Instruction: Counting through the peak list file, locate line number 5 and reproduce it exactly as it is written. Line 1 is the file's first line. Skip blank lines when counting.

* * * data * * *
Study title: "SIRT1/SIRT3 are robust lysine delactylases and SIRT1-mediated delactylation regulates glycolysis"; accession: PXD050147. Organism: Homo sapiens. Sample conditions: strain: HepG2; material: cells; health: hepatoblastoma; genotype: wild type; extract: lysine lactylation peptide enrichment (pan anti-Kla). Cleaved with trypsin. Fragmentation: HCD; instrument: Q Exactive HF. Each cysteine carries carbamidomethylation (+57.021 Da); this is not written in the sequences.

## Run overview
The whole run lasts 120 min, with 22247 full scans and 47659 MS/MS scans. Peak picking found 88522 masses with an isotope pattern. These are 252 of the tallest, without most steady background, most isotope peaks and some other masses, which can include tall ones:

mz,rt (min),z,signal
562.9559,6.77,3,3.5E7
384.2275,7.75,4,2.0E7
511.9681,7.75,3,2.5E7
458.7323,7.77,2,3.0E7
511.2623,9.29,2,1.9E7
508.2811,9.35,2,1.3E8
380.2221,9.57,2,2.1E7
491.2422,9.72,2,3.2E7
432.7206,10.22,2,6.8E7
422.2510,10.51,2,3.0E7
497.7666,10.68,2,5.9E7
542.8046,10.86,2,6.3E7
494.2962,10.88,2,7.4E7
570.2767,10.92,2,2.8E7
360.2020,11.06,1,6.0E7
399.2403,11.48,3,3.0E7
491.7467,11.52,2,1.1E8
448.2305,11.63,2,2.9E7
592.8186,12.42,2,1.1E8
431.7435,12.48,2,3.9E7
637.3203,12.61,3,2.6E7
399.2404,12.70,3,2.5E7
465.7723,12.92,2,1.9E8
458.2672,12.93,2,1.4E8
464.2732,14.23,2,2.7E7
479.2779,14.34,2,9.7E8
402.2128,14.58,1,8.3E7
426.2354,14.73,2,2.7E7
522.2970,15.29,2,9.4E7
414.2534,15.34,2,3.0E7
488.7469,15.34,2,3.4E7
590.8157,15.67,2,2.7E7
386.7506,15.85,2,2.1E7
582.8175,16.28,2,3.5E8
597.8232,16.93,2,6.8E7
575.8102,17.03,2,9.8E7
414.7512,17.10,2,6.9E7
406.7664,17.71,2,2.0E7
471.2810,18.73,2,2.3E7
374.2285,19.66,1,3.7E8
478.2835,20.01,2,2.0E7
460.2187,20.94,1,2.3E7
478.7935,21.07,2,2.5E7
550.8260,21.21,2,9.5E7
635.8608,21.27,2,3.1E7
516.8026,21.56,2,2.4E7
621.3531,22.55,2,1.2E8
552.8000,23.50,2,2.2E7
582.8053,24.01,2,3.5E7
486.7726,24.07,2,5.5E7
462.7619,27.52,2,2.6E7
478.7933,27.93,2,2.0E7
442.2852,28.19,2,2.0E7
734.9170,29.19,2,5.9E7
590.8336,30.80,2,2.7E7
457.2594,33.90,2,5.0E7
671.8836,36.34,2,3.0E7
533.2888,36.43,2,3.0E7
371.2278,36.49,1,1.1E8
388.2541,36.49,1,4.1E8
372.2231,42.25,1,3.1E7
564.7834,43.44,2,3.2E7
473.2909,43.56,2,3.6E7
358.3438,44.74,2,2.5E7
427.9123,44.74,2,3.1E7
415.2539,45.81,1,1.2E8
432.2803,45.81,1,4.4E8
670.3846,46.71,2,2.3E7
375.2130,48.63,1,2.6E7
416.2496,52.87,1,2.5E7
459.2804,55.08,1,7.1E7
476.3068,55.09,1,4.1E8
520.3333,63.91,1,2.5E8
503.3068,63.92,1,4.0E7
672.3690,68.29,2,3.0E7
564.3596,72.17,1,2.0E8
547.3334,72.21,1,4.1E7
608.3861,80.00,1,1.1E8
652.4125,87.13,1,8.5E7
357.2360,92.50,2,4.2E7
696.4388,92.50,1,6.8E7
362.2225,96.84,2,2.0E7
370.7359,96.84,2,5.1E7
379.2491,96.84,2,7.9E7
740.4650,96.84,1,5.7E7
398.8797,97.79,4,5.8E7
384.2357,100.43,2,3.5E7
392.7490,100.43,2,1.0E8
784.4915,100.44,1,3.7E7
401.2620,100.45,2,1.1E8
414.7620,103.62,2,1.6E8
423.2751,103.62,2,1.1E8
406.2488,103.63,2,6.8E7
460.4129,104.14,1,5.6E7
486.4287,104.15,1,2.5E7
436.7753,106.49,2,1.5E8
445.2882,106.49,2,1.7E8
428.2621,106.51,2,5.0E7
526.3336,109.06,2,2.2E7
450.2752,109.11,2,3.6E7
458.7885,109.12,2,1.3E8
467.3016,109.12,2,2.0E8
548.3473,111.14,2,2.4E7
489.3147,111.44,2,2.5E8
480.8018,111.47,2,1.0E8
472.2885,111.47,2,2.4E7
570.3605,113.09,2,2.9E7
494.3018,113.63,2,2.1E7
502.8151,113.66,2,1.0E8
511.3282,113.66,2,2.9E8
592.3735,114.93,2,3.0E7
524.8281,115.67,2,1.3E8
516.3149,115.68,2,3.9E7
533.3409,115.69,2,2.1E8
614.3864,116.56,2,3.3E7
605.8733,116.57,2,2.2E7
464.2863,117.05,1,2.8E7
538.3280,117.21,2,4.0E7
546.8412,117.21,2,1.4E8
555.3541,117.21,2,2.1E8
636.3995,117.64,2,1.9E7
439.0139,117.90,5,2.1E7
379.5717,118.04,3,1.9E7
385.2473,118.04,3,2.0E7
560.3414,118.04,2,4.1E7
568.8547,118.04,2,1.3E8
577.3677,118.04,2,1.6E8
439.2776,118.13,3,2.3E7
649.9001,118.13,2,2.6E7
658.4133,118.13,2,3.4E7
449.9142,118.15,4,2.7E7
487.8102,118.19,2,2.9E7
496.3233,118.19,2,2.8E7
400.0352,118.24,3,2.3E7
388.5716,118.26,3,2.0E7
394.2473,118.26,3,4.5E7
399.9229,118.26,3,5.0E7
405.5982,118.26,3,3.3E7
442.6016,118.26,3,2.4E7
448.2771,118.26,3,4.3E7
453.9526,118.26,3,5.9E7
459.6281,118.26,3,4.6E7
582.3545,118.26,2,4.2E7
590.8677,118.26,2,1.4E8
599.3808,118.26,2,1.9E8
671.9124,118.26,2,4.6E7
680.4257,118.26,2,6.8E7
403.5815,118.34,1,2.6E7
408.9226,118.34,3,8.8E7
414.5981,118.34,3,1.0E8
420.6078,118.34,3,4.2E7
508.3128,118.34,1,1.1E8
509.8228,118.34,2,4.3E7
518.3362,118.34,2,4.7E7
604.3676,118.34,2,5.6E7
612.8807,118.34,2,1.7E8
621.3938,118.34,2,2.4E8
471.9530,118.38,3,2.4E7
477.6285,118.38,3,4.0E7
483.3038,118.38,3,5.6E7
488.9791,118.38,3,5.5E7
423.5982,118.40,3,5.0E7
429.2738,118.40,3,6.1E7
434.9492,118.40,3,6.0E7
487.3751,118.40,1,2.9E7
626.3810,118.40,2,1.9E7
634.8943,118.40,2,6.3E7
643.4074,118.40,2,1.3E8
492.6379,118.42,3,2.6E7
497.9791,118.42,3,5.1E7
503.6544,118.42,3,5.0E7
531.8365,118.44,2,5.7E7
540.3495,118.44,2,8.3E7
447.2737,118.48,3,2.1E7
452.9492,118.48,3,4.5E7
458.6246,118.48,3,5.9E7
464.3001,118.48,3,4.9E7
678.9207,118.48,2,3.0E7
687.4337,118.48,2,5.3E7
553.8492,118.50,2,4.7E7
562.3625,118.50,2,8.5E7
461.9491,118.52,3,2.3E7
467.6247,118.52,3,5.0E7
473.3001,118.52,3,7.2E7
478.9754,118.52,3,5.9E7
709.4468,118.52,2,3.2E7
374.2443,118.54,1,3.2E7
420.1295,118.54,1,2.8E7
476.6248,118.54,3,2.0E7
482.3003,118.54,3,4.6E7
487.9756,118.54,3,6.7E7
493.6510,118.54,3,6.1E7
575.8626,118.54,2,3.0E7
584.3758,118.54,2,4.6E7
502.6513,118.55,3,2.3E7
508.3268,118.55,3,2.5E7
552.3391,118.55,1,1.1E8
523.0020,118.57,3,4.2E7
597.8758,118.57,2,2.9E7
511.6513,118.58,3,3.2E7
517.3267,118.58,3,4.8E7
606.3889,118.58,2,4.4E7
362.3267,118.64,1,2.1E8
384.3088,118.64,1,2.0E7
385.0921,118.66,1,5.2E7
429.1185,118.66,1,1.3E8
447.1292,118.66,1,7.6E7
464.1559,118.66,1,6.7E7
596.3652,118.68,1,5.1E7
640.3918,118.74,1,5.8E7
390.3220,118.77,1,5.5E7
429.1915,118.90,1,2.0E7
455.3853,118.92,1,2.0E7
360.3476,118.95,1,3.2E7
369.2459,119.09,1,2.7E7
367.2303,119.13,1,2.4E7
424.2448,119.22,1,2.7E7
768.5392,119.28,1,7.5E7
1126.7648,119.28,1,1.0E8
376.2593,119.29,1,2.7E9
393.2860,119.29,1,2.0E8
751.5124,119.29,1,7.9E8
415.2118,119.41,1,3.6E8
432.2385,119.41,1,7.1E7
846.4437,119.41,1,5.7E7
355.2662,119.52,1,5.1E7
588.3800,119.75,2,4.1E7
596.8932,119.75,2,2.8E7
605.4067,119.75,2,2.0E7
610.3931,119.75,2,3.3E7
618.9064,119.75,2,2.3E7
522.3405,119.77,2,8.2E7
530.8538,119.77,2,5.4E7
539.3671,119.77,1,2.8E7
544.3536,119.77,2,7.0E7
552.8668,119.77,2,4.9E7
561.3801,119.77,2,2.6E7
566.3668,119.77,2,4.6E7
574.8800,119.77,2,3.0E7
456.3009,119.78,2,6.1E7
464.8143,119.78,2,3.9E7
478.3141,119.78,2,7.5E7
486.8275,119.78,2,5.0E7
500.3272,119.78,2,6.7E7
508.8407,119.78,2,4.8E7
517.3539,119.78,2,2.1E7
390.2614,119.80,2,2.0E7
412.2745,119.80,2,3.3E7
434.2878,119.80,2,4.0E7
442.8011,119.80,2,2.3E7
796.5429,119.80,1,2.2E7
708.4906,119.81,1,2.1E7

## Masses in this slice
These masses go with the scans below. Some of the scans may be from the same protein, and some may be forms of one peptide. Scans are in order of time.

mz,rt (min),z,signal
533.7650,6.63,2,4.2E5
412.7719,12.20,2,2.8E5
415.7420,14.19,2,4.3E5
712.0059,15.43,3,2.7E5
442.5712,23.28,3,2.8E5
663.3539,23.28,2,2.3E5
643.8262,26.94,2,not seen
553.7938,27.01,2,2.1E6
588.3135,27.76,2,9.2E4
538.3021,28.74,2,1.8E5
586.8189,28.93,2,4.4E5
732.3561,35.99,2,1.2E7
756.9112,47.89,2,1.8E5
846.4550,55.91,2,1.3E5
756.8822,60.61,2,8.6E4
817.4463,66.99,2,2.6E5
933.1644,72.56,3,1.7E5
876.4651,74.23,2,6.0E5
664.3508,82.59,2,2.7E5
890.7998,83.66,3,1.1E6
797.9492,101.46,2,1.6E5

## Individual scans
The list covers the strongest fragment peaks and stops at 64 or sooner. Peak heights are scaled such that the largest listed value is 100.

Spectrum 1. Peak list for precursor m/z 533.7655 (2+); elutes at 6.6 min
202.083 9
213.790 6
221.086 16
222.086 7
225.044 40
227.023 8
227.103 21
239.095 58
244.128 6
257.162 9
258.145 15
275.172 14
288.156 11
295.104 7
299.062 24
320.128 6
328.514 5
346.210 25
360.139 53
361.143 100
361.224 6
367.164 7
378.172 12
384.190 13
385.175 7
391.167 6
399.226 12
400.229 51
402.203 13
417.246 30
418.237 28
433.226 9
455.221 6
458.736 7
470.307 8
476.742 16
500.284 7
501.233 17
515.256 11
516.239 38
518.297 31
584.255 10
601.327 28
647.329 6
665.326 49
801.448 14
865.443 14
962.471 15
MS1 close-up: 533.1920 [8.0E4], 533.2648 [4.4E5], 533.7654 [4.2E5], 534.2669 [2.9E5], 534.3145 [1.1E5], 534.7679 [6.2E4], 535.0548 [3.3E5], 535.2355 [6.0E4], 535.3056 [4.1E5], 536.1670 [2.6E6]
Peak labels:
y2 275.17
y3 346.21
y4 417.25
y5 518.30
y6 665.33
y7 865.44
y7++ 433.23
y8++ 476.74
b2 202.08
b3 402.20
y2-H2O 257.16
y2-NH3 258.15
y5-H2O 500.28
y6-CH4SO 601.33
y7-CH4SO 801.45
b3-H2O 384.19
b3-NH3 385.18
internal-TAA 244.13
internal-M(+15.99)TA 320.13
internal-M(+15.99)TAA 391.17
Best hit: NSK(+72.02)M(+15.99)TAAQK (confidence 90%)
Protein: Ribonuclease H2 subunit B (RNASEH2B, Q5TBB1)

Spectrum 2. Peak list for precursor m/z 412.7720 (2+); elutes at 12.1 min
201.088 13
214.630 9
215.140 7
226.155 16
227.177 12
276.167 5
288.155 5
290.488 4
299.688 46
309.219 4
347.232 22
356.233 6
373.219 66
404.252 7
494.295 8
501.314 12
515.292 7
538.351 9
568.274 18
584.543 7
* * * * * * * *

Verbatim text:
562.9559,6.77,3,3.5E7